The 6 Most Surprising Benefits of Flexible Spending Accounts
Do you understand the real benefits of flexible spending accounts?
It’s surprising how many enrollees don’t understand the benefits of flexible spending accounts, even when they’re meeting the maximum investment each year. FSAs use pre-tax dollars to cover dependent care and medical expenses, providing you with 30 – 40 percent savings in the process. However, most employers don’t know how to help employees take full advantage of this benefit. Being able to effectively train your staff on FSA use will lower their expenses for essential health and childcare costs, creating a more stable, more loyal workforce. Here are six ways you and your employees can get the most from your FSAs:
1. Lower your tax bill throughout the year.
By shifting money from your paycheck to your FSA before taxes, your tax amount will be lowered with every check. You wind up with money earmarked for essential expenses and more spendable income every payday. You may even make a lower tax bracket, seriously shrinking your obligations. Over the span of a year, married couples can save a few thousand dollars.
2. Cover medications and medical supplies.
While FSA spending limits have become more restrictive, you can still cover the costs of any medication as long as you have a prescription. Remember that before you stop by the store for some aspirin or allergy meds. Your doctor’s office may be willing to call in an order. Most plans also cover a wide range of supplies, such as band-aids or condoms.
3. Pay for copays and elective procedures.
Pairing a FSA with a high deductible insurance policy is a winning plan because your pre-tax account money can be used to cover appointment and procedure copays. Your FSA can also be used for services and supplies your insurance won’t cover. For instance, if your insurance won’t pay for more than one ultrasound or for laser hair removal, your FSA can often be used to fill those gaps.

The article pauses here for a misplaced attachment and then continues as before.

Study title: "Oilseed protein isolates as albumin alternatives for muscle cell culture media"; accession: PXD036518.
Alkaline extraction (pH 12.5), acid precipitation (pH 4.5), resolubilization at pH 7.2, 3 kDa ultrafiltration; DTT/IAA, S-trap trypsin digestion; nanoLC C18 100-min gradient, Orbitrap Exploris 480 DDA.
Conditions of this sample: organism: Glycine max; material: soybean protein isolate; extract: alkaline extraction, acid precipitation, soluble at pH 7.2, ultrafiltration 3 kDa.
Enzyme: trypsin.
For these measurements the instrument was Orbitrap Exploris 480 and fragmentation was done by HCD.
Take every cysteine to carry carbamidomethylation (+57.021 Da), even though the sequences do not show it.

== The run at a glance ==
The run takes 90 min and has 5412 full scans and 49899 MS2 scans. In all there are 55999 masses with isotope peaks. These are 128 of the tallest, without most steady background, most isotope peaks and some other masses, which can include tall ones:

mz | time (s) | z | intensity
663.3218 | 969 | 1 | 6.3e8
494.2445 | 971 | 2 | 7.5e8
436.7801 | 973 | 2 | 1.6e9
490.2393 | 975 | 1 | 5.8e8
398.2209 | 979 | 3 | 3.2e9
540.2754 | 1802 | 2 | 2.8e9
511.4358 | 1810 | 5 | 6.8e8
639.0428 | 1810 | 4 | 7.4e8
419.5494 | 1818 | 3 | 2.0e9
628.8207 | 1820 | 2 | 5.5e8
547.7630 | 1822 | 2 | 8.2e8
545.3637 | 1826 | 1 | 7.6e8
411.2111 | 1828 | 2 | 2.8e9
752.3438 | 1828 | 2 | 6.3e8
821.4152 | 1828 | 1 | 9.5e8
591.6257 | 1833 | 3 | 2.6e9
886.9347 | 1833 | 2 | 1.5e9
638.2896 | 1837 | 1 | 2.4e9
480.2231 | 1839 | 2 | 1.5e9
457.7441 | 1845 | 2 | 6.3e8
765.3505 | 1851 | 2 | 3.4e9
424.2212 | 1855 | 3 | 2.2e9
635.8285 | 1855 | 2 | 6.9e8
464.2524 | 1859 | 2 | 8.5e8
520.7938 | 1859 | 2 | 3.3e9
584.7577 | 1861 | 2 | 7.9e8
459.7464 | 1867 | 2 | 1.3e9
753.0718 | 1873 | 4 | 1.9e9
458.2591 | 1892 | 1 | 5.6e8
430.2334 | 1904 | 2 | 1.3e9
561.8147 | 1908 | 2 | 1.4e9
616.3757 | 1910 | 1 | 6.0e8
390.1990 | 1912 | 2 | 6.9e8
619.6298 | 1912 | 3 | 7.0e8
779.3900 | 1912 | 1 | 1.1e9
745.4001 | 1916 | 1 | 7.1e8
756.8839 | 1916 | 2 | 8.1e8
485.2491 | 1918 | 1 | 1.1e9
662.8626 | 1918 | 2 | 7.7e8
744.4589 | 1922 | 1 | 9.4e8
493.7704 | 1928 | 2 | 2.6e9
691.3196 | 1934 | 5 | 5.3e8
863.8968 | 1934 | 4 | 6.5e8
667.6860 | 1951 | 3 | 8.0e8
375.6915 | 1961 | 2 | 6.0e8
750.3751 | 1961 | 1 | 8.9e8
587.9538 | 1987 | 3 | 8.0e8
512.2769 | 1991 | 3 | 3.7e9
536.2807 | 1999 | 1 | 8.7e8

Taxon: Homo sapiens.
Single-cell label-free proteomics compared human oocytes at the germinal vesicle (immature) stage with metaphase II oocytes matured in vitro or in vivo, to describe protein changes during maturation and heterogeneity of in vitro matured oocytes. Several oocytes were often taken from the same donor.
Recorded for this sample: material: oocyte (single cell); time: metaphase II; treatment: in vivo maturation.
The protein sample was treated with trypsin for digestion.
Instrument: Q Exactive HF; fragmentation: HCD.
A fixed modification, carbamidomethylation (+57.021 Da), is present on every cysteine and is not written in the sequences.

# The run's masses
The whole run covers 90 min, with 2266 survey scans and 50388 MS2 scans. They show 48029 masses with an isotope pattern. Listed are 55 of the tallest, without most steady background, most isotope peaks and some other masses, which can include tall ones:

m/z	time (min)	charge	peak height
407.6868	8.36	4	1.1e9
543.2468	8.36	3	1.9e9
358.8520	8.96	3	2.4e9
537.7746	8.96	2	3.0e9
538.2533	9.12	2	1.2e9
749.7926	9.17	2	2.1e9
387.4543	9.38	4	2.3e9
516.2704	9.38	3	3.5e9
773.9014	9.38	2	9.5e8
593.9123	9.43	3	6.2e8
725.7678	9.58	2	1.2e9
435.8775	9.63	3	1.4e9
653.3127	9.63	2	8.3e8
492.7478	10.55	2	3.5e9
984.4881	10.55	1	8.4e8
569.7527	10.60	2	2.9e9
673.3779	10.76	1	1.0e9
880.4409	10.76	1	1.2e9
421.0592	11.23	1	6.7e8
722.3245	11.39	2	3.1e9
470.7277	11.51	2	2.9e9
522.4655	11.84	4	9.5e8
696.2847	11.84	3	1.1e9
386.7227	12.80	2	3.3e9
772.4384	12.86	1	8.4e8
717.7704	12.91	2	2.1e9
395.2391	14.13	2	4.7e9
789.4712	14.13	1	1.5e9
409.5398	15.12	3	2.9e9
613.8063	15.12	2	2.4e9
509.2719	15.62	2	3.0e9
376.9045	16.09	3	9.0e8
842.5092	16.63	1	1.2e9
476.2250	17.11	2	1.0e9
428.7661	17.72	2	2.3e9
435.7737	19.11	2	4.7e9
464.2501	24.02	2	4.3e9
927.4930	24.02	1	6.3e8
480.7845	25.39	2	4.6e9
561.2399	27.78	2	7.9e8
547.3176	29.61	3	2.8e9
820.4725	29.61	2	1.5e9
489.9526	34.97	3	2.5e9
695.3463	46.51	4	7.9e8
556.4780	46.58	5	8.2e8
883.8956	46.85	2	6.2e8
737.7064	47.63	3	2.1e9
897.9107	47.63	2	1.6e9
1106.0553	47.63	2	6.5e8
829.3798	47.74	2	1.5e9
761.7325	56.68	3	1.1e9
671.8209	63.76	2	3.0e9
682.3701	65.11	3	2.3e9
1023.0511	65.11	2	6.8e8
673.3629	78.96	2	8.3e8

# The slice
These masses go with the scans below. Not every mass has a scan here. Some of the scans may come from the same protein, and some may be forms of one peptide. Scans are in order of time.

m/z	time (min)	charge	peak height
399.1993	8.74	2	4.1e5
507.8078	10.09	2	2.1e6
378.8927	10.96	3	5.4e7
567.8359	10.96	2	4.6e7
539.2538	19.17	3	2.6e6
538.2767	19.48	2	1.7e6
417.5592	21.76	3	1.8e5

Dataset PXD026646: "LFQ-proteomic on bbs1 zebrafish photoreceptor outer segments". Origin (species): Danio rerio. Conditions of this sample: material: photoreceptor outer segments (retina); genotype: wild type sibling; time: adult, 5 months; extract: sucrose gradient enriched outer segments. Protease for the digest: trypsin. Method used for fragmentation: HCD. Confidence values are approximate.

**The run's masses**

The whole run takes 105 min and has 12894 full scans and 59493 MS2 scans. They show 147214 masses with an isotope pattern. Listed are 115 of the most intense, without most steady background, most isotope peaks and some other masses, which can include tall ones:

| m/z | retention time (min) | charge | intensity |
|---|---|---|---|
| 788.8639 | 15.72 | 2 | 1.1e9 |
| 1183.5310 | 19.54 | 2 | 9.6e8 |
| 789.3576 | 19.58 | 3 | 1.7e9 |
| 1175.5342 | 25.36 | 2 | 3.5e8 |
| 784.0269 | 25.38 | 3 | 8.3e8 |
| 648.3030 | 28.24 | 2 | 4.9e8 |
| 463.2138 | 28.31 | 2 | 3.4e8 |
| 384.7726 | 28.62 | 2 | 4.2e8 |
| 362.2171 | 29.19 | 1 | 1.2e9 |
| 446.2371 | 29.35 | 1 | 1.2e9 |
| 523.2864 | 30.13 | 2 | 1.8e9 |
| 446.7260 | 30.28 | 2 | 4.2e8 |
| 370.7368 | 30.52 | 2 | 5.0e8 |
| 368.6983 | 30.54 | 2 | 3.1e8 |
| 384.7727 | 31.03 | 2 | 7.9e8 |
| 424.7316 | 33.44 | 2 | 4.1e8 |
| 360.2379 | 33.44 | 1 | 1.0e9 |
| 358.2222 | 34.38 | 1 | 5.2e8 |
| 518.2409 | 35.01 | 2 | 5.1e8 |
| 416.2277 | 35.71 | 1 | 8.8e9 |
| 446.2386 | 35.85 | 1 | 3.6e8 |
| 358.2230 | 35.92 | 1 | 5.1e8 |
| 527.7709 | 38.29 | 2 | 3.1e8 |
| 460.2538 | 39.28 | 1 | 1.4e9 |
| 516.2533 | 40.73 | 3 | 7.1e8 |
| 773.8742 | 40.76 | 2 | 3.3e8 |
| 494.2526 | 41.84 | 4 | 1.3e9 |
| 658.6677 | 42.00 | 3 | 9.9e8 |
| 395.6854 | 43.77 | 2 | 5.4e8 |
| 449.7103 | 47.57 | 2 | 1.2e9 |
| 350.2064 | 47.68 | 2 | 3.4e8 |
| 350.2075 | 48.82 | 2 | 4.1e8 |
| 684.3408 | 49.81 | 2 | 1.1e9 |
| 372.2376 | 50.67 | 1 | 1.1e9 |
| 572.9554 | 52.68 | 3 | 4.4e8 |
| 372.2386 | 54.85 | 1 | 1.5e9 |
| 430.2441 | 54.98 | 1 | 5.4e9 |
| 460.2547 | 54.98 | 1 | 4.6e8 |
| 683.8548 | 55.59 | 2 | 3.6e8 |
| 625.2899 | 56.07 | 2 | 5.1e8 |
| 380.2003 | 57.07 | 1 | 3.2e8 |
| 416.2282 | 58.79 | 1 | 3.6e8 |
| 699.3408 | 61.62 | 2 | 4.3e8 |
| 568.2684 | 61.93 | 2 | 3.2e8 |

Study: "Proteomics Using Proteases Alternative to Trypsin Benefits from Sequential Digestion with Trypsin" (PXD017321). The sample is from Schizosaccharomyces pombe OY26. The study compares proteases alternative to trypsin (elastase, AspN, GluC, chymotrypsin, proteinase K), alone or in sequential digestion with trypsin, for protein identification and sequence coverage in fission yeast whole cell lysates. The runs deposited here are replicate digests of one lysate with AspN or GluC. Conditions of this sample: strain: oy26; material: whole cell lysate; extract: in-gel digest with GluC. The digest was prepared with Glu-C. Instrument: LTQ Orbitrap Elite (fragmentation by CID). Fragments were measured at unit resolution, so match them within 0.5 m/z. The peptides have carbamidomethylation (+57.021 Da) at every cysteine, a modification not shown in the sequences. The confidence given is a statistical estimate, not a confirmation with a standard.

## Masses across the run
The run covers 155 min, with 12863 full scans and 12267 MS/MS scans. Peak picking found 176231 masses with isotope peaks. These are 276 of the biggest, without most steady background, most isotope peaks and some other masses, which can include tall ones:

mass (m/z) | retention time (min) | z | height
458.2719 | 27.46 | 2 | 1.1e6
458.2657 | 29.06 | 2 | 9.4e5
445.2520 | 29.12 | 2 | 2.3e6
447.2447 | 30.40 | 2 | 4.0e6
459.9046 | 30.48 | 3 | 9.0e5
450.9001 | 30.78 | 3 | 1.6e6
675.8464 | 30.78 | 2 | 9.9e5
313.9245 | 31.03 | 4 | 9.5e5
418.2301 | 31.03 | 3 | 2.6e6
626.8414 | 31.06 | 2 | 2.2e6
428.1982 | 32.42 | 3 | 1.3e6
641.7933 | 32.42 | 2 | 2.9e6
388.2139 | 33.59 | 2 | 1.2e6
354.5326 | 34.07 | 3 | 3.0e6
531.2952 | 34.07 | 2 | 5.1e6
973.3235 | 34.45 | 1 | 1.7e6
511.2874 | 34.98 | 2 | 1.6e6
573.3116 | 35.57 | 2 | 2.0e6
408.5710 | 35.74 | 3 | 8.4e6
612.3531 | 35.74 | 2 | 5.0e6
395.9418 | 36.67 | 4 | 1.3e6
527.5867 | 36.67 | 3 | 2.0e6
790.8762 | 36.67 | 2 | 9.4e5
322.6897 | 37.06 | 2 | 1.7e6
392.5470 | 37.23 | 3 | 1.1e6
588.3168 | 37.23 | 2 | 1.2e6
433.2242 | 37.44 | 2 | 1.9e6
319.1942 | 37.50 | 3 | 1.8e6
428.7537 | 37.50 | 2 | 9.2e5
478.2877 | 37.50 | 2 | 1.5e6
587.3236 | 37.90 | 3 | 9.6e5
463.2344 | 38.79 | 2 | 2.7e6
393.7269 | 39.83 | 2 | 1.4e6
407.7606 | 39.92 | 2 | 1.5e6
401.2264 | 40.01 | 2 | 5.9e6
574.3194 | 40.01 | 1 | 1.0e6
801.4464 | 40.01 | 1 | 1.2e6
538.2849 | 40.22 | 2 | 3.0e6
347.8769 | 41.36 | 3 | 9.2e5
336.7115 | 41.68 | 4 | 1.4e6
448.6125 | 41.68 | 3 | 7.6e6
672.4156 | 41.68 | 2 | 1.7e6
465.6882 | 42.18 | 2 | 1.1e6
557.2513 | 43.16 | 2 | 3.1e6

4. Take advantage of alternative therapies.
Acupuncture and chiropractic care are just two forms of alternative treatments covered by FSA dollars. Holistic treatments, herbs and many other treatments are eligible, making the FSA a huge bargain for those who seek natural healing.
5. Send your child to Mommy’s Day Out or camp.
FSAs generally cover dependent care during times parents are working, but they can be used to pay for infrequent care like Mommy’s Day Out programs and summer camps, too. Much depends on the policy and programs you’re choosing. One of the biggest benefits to employers, of course, are plans that cover sick child care and those which pay for a babysitter even when a sick employee stays home. Both allow for employees to be healthy and at work instead of off-the-clock and holding up your productivity.
6. Roll over funds or stretch out spending periods.
With changes instated by the IRS, employers now have the option to allow FSA spending to last up to 3 months into the next spending year or a rollover of up to $500 worth of the funds remaining in an account at the end of the year.
You can choose one or the either, and while you don’t have to allow either, there are big benefits. First, people are more likely to invest when they know they’ll have greater flexibility. Second, you’ll keep your employees happier by allowing them extra time to spend their account balance, or alternatively, the chance to keep $500 they otherwise would have lost. FSAs don’t have to be “use it or lose it” products. When managed correctly, they allow workers to significantly shrink costs in two areas which traditionally have caused problems at work.